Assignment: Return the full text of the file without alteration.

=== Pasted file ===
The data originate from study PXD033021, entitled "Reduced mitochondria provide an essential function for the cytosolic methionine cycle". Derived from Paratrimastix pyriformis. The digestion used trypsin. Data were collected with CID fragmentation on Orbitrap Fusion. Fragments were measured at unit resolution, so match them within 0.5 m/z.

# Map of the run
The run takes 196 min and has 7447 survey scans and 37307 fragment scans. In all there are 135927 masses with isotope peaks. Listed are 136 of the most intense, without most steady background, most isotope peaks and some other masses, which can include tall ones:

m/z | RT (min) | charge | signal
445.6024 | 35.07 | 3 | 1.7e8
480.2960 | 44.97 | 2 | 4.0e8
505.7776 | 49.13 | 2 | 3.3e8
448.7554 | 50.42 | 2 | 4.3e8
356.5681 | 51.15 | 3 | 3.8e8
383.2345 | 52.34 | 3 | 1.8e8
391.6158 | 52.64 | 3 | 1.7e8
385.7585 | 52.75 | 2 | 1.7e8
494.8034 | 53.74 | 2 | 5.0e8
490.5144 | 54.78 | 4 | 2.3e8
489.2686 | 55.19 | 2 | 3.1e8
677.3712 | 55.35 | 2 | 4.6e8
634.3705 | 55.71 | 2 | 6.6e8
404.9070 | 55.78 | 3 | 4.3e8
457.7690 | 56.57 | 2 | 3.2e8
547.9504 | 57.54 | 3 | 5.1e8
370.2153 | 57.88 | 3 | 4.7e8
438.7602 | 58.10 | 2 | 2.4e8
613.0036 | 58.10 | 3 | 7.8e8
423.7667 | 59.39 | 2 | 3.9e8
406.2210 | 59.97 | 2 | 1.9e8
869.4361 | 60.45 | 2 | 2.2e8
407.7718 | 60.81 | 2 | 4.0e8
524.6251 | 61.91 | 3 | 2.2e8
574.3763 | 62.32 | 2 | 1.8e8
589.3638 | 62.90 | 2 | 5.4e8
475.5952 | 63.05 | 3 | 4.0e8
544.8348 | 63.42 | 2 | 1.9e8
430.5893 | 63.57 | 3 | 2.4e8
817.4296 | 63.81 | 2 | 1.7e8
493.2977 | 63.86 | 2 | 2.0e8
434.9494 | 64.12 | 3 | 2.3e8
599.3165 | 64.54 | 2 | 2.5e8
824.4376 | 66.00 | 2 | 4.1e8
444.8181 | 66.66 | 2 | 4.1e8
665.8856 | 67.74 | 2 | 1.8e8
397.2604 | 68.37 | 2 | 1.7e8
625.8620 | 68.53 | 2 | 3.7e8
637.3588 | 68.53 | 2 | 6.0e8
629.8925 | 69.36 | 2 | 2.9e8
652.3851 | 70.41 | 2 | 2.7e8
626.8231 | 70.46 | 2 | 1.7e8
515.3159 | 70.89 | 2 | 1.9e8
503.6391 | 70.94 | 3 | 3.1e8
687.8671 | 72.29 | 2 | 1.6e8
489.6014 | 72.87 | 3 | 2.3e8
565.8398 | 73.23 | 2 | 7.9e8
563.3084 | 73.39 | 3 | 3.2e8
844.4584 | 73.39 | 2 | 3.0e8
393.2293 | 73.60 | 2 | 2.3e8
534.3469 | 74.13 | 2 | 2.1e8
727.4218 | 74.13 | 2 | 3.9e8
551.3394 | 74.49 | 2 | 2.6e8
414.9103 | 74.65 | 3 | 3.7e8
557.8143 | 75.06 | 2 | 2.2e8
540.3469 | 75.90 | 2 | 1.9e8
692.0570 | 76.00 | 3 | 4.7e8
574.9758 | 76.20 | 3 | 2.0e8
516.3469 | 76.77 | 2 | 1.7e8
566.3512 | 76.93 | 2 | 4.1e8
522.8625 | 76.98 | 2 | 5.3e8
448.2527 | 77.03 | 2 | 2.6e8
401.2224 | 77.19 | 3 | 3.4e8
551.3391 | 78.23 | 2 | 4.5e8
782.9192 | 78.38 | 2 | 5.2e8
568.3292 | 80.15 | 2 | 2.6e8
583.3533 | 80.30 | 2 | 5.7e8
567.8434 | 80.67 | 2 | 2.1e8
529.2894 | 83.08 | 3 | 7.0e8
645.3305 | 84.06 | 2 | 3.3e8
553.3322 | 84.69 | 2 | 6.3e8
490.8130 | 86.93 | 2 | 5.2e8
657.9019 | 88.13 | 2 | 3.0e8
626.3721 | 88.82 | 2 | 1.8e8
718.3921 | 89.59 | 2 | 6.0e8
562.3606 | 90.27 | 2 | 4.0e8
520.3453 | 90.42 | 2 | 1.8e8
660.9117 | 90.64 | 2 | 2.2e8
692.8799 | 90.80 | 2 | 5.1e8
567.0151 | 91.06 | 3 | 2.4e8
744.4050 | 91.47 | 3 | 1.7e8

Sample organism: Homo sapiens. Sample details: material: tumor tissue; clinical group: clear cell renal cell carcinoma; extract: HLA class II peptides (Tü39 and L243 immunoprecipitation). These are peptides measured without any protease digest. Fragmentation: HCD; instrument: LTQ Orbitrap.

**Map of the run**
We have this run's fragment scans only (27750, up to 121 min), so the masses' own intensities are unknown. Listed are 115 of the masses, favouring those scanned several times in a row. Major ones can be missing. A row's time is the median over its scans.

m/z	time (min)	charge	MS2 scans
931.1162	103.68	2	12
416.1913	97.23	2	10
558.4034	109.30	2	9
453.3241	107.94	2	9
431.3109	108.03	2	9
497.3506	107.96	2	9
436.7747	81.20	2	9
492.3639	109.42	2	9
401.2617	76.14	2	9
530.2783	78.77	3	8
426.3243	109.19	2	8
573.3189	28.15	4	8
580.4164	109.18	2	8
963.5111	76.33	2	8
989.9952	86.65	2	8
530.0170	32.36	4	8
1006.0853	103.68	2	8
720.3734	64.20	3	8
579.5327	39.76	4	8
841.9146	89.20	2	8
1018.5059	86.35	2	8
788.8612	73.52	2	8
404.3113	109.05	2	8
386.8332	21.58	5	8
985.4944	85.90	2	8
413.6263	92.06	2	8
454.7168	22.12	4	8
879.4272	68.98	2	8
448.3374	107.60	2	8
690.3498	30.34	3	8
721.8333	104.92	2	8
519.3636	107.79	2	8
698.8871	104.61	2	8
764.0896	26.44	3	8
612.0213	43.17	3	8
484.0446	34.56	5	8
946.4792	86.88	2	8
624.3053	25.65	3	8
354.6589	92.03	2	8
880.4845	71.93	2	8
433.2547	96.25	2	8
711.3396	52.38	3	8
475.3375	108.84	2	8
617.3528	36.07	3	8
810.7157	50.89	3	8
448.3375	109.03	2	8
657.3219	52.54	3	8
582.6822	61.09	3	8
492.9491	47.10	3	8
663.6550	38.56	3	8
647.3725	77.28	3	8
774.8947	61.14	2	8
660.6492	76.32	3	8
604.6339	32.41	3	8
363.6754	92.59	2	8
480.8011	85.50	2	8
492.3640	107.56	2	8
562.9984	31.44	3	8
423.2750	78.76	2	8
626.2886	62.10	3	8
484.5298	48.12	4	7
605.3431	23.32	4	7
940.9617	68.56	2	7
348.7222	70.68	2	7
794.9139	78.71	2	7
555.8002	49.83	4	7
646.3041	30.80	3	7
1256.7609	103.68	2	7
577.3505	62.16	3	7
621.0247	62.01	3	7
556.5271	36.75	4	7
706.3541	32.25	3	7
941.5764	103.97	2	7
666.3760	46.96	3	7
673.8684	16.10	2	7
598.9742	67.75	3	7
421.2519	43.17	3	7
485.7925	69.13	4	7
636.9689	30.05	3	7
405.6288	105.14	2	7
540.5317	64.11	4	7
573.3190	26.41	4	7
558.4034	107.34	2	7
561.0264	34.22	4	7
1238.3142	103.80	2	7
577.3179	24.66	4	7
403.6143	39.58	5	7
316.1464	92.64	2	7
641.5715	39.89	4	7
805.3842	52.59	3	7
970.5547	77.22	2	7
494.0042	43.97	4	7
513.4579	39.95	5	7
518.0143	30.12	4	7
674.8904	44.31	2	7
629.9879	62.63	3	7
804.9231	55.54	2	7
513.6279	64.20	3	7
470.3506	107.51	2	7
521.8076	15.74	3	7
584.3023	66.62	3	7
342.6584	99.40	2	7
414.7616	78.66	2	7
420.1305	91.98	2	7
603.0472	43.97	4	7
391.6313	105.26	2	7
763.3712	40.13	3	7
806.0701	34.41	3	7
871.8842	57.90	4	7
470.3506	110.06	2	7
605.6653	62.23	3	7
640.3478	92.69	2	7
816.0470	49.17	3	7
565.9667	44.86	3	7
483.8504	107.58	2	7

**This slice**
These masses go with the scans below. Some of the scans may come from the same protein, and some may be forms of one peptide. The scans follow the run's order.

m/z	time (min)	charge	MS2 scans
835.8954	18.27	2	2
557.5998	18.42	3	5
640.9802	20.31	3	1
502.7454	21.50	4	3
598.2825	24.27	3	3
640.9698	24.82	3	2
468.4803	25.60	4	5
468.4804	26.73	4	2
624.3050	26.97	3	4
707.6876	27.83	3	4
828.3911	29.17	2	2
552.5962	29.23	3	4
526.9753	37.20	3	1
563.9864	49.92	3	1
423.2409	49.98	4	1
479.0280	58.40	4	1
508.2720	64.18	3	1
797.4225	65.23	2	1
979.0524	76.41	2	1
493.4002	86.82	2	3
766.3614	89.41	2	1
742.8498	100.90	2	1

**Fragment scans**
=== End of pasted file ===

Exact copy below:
The data originate from study PXD033021, entitled "Reduced mitochondria provide an essential function for the cytosolic methionine cycle". Derived from Paratrimastix pyriformis. The digestion used trypsin. Data were collected with CID fragmentation on Orbitrap Fusion. Fragments were measured at unit resolution, so match them within 0.5 m/z.

# Map of the run
The run takes 196 min and has 7447 survey scans and 37307 fragment scans. In all there are 135927 masses with isotope peaks. Listed are 136 of the most intense, without most steady background, most isotope peaks and some other masses, which can include tall ones:

m/z | RT (min) | charge | signal
445.6024 | 35.07 | 3 | 1.7e8
480.2960 | 44.97 | 2 | 4.0e8
505.7776 | 49.13 | 2 | 3.3e8
448.7554 | 50.42 | 2 | 4.3e8
356.5681 | 51.15 | 3 | 3.8e8
383.2345 | 52.34 | 3 | 1.8e8
391.6158 | 52.64 | 3 | 1.7e8
385.7585 | 52.75 | 2 | 1.7e8
494.8034 | 53.74 | 2 | 5.0e8
490.5144 | 54.78 | 4 | 2.3e8
489.2686 | 55.19 | 2 | 3.1e8
677.3712 | 55.35 | 2 | 4.6e8
634.3705 | 55.71 | 2 | 6.6e8
404.9070 | 55.78 | 3 | 4.3e8
457.7690 | 56.57 | 2 | 3.2e8
547.9504 | 57.54 | 3 | 5.1e8
370.2153 | 57.88 | 3 | 4.7e8
438.7602 | 58.10 | 2 | 2.4e8
613.0036 | 58.10 | 3 | 7.8e8
423.7667 | 59.39 | 2 | 3.9e8
406.2210 | 59.97 | 2 | 1.9e8
869.4361 | 60.45 | 2 | 2.2e8
407.7718 | 60.81 | 2 | 4.0e8
524.6251 | 61.91 | 3 | 2.2e8
574.3763 | 62.32 | 2 | 1.8e8
589.3638 | 62.90 | 2 | 5.4e8
475.5952 | 63.05 | 3 | 4.0e8
544.8348 | 63.42 | 2 | 1.9e8
430.5893 | 63.57 | 3 | 2.4e8
817.4296 | 63.81 | 2 | 1.7e8
493.2977 | 63.86 | 2 | 2.0e8
434.9494 | 64.12 | 3 | 2.3e8
599.3165 | 64.54 | 2 | 2.5e8
824.4376 | 66.00 | 2 | 4.1e8
444.8181 | 66.66 | 2 | 4.1e8
665.8856 | 67.74 | 2 | 1.8e8
397.2604 | 68.37 | 2 | 1.7e8
625.8620 | 68.53 | 2 | 3.7e8
637.3588 | 68.53 | 2 | 6.0e8
629.8925 | 69.36 | 2 | 2.9e8
652.3851 | 70.41 | 2 | 2.7e8
626.8231 | 70.46 | 2 | 1.7e8
515.3159 | 70.89 | 2 | 1.9e8
503.6391 | 70.94 | 3 | 3.1e8
687.8671 | 72.29 | 2 | 1.6e8
489.6014 | 72.87 | 3 | 2.3e8
565.8398 | 73.23 | 2 | 7.9e8
563.3084 | 73.39 | 3 | 3.2e8
844.4584 | 73.39 | 2 | 3.0e8
393.2293 | 73.60 | 2 | 2.3e8
534.3469 | 74.13 | 2 | 2.1e8
727.4218 | 74.13 | 2 | 3.9e8
551.3394 | 74.49 | 2 | 2.6e8
414.9103 | 74.65 | 3 | 3.7e8
557.8143 | 75.06 | 2 | 2.2e8
540.3469 | 75.90 | 2 | 1.9e8
692.0570 | 76.00 | 3 | 4.7e8
574.9758 | 76.20 | 3 | 2.0e8
516.3469 | 76.77 | 2 | 1.7e8
566.3512 | 76.93 | 2 | 4.1e8
522.8625 | 76.98 | 2 | 5.3e8
448.2527 | 77.03 | 2 | 2.6e8
401.2224 | 77.19 | 3 | 3.4e8
551.3391 | 78.23 | 2 | 4.5e8
782.9192 | 78.38 | 2 | 5.2e8
568.3292 | 80.15 | 2 | 2.6e8
583.3533 | 80.30 | 2 | 5.7e8
567.8434 | 80.67 | 2 | 2.1e8
529.2894 | 83.08 | 3 | 7.0e8
645.3305 | 84.06 | 2 | 3.3e8
553.3322 | 84.69 | 2 | 6.3e8
490.8130 | 86.93 | 2 | 5.2e8
657.9019 | 88.13 | 2 | 3.0e8
626.3721 | 88.82 | 2 | 1.8e8
718.3921 | 89.59 | 2 | 6.0e8
562.3606 | 90.27 | 2 | 4.0e8
520.3453 | 90.42 | 2 | 1.8e8
660.9117 | 90.64 | 2 | 2.2e8
692.8799 | 90.80 | 2 | 5.1e8
567.0151 | 91.06 | 3 | 2.4e8
744.4050 | 91.47 | 3 | 1.7e8

Sample organism: Homo sapiens. Sample details: material: tumor tissue; clinical group: clear cell renal cell carcinoma; extract: HLA class II peptides (Tü39 and L243 immunoprecipitation). These are peptides measured without any protease digest. Fragmentation: HCD; instrument: LTQ Orbitrap.

**Map of the run**
We have this run's fragment scans only (27750, up to 121 min), so the masses' own intensities are unknown. Listed are 115 of the masses, favouring those scanned several times in a row. Major ones can be missing. A row's time is the median over its scans.

m/z	time (min)	charge	MS2 scans
931.1162	103.68	2	12
416.1913	97.23	2	10
558.4034	109.30	2	9
453.3241	107.94	2	9
431.3109	108.03	2	9
497.3506	107.96	2	9
436.7747	81.20	2	9
492.3639	109.42	2	9
401.2617	76.14	2	9
530.2783	78.77	3	8
426.3243	109.19	2	8
573.3189	28.15	4	8
580.4164	109.18	2	8
963.5111	76.33	2	8
989.9952	86.65	2	8
530.0170	32.36	4	8
1006.0853	103.68	2	8
720.3734	64.20	3	8
579.5327	39.76	4	8
841.9146	89.20	2	8
1018.5059	86.35	2	8
788.8612	73.52	2	8
404.3113	109.05	2	8
386.8332	21.58	5	8
985.4944	85.90	2	8
413.6263	92.06	2	8
454.7168	22.12	4	8
879.4272	68.98	2	8
448.3374	107.60	2	8
690.3498	30.34	3	8
721.8333	104.92	2	8
519.3636	107.79	2	8
698.8871	104.61	2	8
764.0896	26.44	3	8
612.0213	43.17	3	8
484.0446	34.56	5	8
946.4792	86.88	2	8
624.3053	25.65	3	8
354.6589	92.03	2	8
880.4845	71.93	2	8
433.2547	96.25	2	8
711.3396	52.38	3	8
475.3375	108.84	2	8
617.3528	36.07	3	8
810.7157	50.89	3	8
448.3375	109.03	2	8
657.3219	52.54	3	8
582.6822	61.09	3	8
492.9491	47.10	3	8
663.6550	38.56	3	8
647.3725	77.28	3	8
774.8947	61.14	2	8
660.6492	76.32	3	8
604.6339	32.41	3	8
363.6754	92.59	2	8
480.8011	85.50	2	8
492.3640	107.56	2	8
562.9984	31.44	3	8
423.2750	78.76	2	8
626.2886	62.10	3	8
484.5298	48.12	4	7
605.3431	23.32	4	7
940.9617	68.56	2	7
348.7222	70.68	2	7
794.9139	78.71	2	7
555.8002	49.83	4	7
646.3041	30.80	3	7
1256.7609	103.68	2	7
577.3505	62.16	3	7
621.0247	62.01	3	7
556.5271	36.75	4	7
706.3541	32.25	3	7
941.5764	103.97	2	7
666.3760	46.96	3	7
673.8684	16.10	2	7
598.9742	67.75	3	7
421.2519	43.17	3	7
485.7925	69.13	4	7
636.9689	30.05	3	7
405.6288	105.14	2	7
540.5317	64.11	4	7
573.3190	26.41	4	7
558.4034	107.34	2	7
561.0264	34.22	4	7
1238.3142	103.80	2	7
577.3179	24.66	4	7
403.6143	39.58	5	7
316.1464	92.64	2	7
641.5715	39.89	4	7
805.3842	52.59	3	7
970.5547	77.22	2	7
494.0042	43.97	4	7
513.4579	39.95	5	7
518.0143	30.12	4	7
674.8904	44.31	2	7
629.9879	62.63	3	7
804.9231	55.54	2	7
513.6279	64.20	3	7
470.3506	107.51	2	7
521.8076	15.74	3	7
584.3023	66.62	3	7
342.6584	99.40	2	7
414.7616	78.66	2	7
420.1305	91.98	2	7
603.0472	43.97	4	7
391.6313	105.26	2	7
763.3712	40.13	3	7
806.0701	34.41	3	7
871.8842	57.90	4	7
470.3506	110.06	2	7
605.6653	62.23	3	7
640.3478	92.69	2	7
816.0470	49.17	3	7
565.9667	44.86	3	7
483.8504	107.58	2	7

**This slice**
These masses go with the scans below. Some of the scans may come from the same protein, and some may be forms of one peptide. The scans follow the run's order.

m/z	time (min)	charge	MS2 scans
835.8954	18.27	2	2
557.5998	18.42	3	5
640.9802	20.31	3	1
502.7454	21.50	4	3
598.2825	24.27	3	3
640.9698	24.82	3	2
468.4803	25.60	4	5
468.4804	26.73	4	2
624.3050	26.97	3	4
707.6876	27.83	3	4
828.3911	29.17	2	2
552.5962	29.23	3	4
526.9753	37.20	3	1
563.9864	49.92	3	1
423.2409	49.98	4	1
479.0280	58.40	4	1
508.2720	64.18	3	1
797.4225	65.23	2	1
979.0524	76.41	2	1
493.4002	86.82	2	3
766.3614	89.41	2	1
742.8498	100.90	2	1

**Fragment scans**